The Problem With Imitation

I’m gonna rant.

Now, this isn’t one of those pointless grumpy old man rants. This is going to be a helpful rant, a rant that will assist both you and me in our journey to make great music.

How It All Started

You might have noticed, I tend to read a lot of business books. Being an entrepreneur and an idea guy, I love feeding my brain new ideas. Or at least, I did.

I would read roughly one business book per week (and by “read” I mean “listen” to audiobooks on the Audible app). Reading business books introduced me to many business experts, some legit and some not. I also followed a lot of online business personalities, bloggers and such.

Between these books and websites and online courses and print newsletters and conferences and mastermind groups, I dove DEEP into this world, learning tons about things like direct response marketing, writing sales copy, lead generation, promotion techniques, etc. The list goes on and on.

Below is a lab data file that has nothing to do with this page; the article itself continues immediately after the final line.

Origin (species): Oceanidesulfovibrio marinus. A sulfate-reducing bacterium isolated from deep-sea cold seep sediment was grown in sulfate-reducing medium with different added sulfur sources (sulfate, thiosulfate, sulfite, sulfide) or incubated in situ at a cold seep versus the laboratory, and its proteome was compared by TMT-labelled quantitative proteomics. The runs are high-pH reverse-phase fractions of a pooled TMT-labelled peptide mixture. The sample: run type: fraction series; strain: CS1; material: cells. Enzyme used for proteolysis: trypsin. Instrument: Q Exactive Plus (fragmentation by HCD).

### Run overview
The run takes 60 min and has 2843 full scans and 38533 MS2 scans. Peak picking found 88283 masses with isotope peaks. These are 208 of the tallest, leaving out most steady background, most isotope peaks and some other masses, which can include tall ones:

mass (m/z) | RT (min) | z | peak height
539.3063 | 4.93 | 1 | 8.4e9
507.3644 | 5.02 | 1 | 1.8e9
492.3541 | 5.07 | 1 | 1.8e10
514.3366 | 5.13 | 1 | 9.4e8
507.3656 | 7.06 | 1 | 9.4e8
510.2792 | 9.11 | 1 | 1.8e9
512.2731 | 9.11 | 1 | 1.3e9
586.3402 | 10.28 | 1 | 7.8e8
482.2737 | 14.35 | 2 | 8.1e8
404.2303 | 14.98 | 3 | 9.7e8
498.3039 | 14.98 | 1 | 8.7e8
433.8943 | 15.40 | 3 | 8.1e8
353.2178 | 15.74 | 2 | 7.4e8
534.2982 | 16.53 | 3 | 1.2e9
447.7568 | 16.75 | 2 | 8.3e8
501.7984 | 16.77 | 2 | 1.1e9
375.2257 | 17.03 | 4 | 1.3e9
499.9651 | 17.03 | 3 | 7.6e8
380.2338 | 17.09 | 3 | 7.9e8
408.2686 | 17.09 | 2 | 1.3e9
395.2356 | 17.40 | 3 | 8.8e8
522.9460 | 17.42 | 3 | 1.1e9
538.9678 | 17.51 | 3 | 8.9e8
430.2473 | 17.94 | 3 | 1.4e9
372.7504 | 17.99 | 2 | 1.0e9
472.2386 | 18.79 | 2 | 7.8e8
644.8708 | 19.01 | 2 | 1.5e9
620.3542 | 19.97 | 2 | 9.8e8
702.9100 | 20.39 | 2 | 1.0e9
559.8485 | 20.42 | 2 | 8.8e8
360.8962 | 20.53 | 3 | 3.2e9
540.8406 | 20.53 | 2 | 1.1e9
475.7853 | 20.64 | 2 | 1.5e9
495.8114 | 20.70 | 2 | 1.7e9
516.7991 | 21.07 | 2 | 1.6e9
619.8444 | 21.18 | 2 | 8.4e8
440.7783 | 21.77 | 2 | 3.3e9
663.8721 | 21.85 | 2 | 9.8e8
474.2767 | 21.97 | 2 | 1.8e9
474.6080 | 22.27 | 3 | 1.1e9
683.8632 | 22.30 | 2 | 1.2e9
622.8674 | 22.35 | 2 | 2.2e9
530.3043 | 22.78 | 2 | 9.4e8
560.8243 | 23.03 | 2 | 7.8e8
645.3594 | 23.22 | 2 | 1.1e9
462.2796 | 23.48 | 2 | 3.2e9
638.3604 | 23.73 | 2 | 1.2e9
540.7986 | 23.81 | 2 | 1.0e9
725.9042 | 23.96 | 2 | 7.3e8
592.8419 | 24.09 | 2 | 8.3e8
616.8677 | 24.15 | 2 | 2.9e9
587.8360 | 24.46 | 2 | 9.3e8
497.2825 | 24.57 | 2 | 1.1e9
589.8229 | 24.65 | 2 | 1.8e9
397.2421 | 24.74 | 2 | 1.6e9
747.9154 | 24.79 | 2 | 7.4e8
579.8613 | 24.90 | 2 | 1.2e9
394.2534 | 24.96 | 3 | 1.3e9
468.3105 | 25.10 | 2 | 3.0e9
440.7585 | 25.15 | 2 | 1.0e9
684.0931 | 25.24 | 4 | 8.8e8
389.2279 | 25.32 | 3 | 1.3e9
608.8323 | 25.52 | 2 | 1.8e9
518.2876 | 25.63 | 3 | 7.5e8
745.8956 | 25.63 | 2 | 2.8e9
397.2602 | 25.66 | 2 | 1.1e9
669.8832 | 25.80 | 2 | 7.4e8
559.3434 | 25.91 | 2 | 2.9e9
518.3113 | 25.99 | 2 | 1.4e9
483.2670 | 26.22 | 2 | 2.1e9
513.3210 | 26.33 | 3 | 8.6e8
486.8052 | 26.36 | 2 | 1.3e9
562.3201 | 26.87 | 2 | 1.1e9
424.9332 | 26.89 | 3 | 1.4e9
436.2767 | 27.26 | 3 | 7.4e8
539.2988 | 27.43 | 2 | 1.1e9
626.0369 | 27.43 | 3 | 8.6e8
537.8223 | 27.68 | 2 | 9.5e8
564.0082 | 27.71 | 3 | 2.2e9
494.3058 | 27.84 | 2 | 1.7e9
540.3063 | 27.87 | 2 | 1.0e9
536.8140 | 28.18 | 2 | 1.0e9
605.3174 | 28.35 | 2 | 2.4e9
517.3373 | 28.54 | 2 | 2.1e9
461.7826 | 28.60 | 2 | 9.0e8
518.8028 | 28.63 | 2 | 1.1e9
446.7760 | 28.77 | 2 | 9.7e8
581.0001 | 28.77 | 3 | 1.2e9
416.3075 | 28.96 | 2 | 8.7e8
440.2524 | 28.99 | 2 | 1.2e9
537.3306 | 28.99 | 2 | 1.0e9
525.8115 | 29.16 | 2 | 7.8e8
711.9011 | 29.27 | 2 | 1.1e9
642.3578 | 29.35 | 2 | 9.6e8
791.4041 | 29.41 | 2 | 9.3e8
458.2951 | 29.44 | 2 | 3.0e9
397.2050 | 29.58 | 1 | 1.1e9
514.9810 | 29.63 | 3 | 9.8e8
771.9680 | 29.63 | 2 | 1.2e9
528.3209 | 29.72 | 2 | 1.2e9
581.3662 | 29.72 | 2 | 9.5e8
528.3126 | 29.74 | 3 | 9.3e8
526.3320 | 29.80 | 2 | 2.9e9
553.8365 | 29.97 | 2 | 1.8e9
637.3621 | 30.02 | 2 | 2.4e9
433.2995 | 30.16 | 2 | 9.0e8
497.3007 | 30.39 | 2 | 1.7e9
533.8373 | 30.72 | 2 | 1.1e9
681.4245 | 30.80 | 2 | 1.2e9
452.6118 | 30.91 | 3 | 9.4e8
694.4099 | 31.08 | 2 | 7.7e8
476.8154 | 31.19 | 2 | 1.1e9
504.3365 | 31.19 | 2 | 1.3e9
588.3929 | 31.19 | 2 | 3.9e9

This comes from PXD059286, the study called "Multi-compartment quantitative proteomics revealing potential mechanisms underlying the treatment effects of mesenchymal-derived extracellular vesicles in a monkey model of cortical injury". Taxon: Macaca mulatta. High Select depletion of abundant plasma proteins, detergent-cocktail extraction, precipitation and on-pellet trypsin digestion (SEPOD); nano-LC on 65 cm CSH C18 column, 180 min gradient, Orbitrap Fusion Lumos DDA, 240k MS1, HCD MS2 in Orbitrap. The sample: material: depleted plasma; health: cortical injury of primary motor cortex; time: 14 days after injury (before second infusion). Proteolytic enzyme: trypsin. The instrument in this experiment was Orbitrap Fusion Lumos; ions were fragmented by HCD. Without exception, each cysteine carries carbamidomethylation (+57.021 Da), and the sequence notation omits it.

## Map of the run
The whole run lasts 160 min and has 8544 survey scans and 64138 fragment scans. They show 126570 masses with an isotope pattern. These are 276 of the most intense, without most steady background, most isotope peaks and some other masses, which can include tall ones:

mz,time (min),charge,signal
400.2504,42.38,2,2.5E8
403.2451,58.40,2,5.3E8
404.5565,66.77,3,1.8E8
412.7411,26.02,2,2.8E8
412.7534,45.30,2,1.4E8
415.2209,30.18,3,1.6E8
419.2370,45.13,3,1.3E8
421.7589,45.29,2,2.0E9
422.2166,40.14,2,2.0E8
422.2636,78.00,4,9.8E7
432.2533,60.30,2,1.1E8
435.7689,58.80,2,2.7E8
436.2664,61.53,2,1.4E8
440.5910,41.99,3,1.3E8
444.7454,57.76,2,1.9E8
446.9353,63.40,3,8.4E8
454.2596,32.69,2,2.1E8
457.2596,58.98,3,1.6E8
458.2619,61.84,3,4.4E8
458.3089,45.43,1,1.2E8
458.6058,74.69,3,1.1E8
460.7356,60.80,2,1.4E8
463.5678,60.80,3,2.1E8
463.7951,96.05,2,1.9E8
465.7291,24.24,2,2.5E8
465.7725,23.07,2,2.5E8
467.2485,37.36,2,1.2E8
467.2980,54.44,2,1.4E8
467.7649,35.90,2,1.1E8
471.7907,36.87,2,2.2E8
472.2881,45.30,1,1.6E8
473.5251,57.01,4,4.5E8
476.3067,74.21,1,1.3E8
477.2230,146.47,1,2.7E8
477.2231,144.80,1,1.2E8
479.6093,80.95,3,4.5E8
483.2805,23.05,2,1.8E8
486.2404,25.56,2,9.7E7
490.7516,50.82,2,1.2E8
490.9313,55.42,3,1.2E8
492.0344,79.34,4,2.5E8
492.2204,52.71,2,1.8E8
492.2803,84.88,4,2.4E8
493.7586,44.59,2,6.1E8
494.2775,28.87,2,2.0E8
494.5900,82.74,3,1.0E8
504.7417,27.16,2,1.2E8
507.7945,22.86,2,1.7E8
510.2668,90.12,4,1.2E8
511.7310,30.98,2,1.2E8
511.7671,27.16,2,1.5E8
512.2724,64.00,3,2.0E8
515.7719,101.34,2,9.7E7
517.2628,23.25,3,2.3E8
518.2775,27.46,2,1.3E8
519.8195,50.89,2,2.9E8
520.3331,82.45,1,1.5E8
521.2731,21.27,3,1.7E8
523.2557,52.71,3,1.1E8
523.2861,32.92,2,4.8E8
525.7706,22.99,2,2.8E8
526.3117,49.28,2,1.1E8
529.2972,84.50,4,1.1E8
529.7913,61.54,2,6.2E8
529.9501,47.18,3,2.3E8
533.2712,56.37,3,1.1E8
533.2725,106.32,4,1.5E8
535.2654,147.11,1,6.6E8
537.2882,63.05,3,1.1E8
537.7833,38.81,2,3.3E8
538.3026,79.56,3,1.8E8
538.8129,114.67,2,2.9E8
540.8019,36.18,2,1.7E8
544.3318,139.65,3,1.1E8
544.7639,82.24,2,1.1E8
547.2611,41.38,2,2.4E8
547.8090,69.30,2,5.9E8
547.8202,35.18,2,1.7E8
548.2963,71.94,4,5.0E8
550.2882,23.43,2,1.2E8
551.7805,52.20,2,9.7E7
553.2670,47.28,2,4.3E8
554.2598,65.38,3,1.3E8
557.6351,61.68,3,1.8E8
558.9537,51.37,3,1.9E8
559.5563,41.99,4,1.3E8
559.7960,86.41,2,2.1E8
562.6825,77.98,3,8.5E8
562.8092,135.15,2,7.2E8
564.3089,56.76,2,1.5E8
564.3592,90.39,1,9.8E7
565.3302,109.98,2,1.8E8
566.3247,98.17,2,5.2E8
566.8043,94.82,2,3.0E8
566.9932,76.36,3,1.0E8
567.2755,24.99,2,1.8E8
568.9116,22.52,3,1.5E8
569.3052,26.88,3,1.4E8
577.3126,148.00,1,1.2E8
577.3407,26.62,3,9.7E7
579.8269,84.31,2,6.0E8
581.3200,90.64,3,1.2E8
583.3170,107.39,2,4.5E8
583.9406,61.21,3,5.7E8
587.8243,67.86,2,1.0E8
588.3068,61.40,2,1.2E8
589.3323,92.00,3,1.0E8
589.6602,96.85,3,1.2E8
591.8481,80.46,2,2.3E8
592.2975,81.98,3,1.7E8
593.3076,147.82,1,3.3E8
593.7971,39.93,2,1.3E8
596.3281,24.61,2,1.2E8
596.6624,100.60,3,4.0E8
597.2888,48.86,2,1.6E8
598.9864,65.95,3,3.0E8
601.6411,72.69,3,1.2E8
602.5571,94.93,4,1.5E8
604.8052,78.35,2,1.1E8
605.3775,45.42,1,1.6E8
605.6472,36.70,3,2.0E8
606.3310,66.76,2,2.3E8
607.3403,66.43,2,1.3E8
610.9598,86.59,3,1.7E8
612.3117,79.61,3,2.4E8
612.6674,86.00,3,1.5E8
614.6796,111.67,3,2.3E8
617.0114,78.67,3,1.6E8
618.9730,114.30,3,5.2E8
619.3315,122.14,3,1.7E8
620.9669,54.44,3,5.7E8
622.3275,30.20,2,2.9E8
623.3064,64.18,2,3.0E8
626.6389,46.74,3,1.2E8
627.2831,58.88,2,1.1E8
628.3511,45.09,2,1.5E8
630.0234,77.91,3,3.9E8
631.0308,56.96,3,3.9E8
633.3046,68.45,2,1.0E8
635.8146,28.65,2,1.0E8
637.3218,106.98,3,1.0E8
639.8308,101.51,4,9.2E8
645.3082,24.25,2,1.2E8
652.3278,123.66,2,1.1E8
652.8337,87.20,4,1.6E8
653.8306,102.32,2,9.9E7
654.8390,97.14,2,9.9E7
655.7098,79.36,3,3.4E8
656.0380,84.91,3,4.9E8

Undoubtedly you’ve seen me try various different things here on Home Studio Corner over the years. I’ve created tutorial products, released tons of free videos and articles, launched a few free podcasts and paid videos. Some things work well. Some don’t.

So here’s the thing. Last year I paid to be in a business mastermind group with a bunch of high-level entrepreneurs. I paid a LOT of money to be in this group, in hopes that it would help me grow my business. I learned a lot of interesting things and met some incredible people, but…

As I dove deeper into the belly of the beast, hearing how these information marketers were running and growing their businesses, I became disillusioned.

Bitter is probably more accurate.

I would sit through these two-day mastermind meetings, and the conversation was all about making money, maximizing profit and customer retention, generating leads, turning those leads into customers, and charging more for your products and services. Those are all great things, but I discovered that when I enter that world, I become a worse version of myself. I become focused on numbers, dollars, percentages, and statistics. I begin to focus on STUFF instead of people.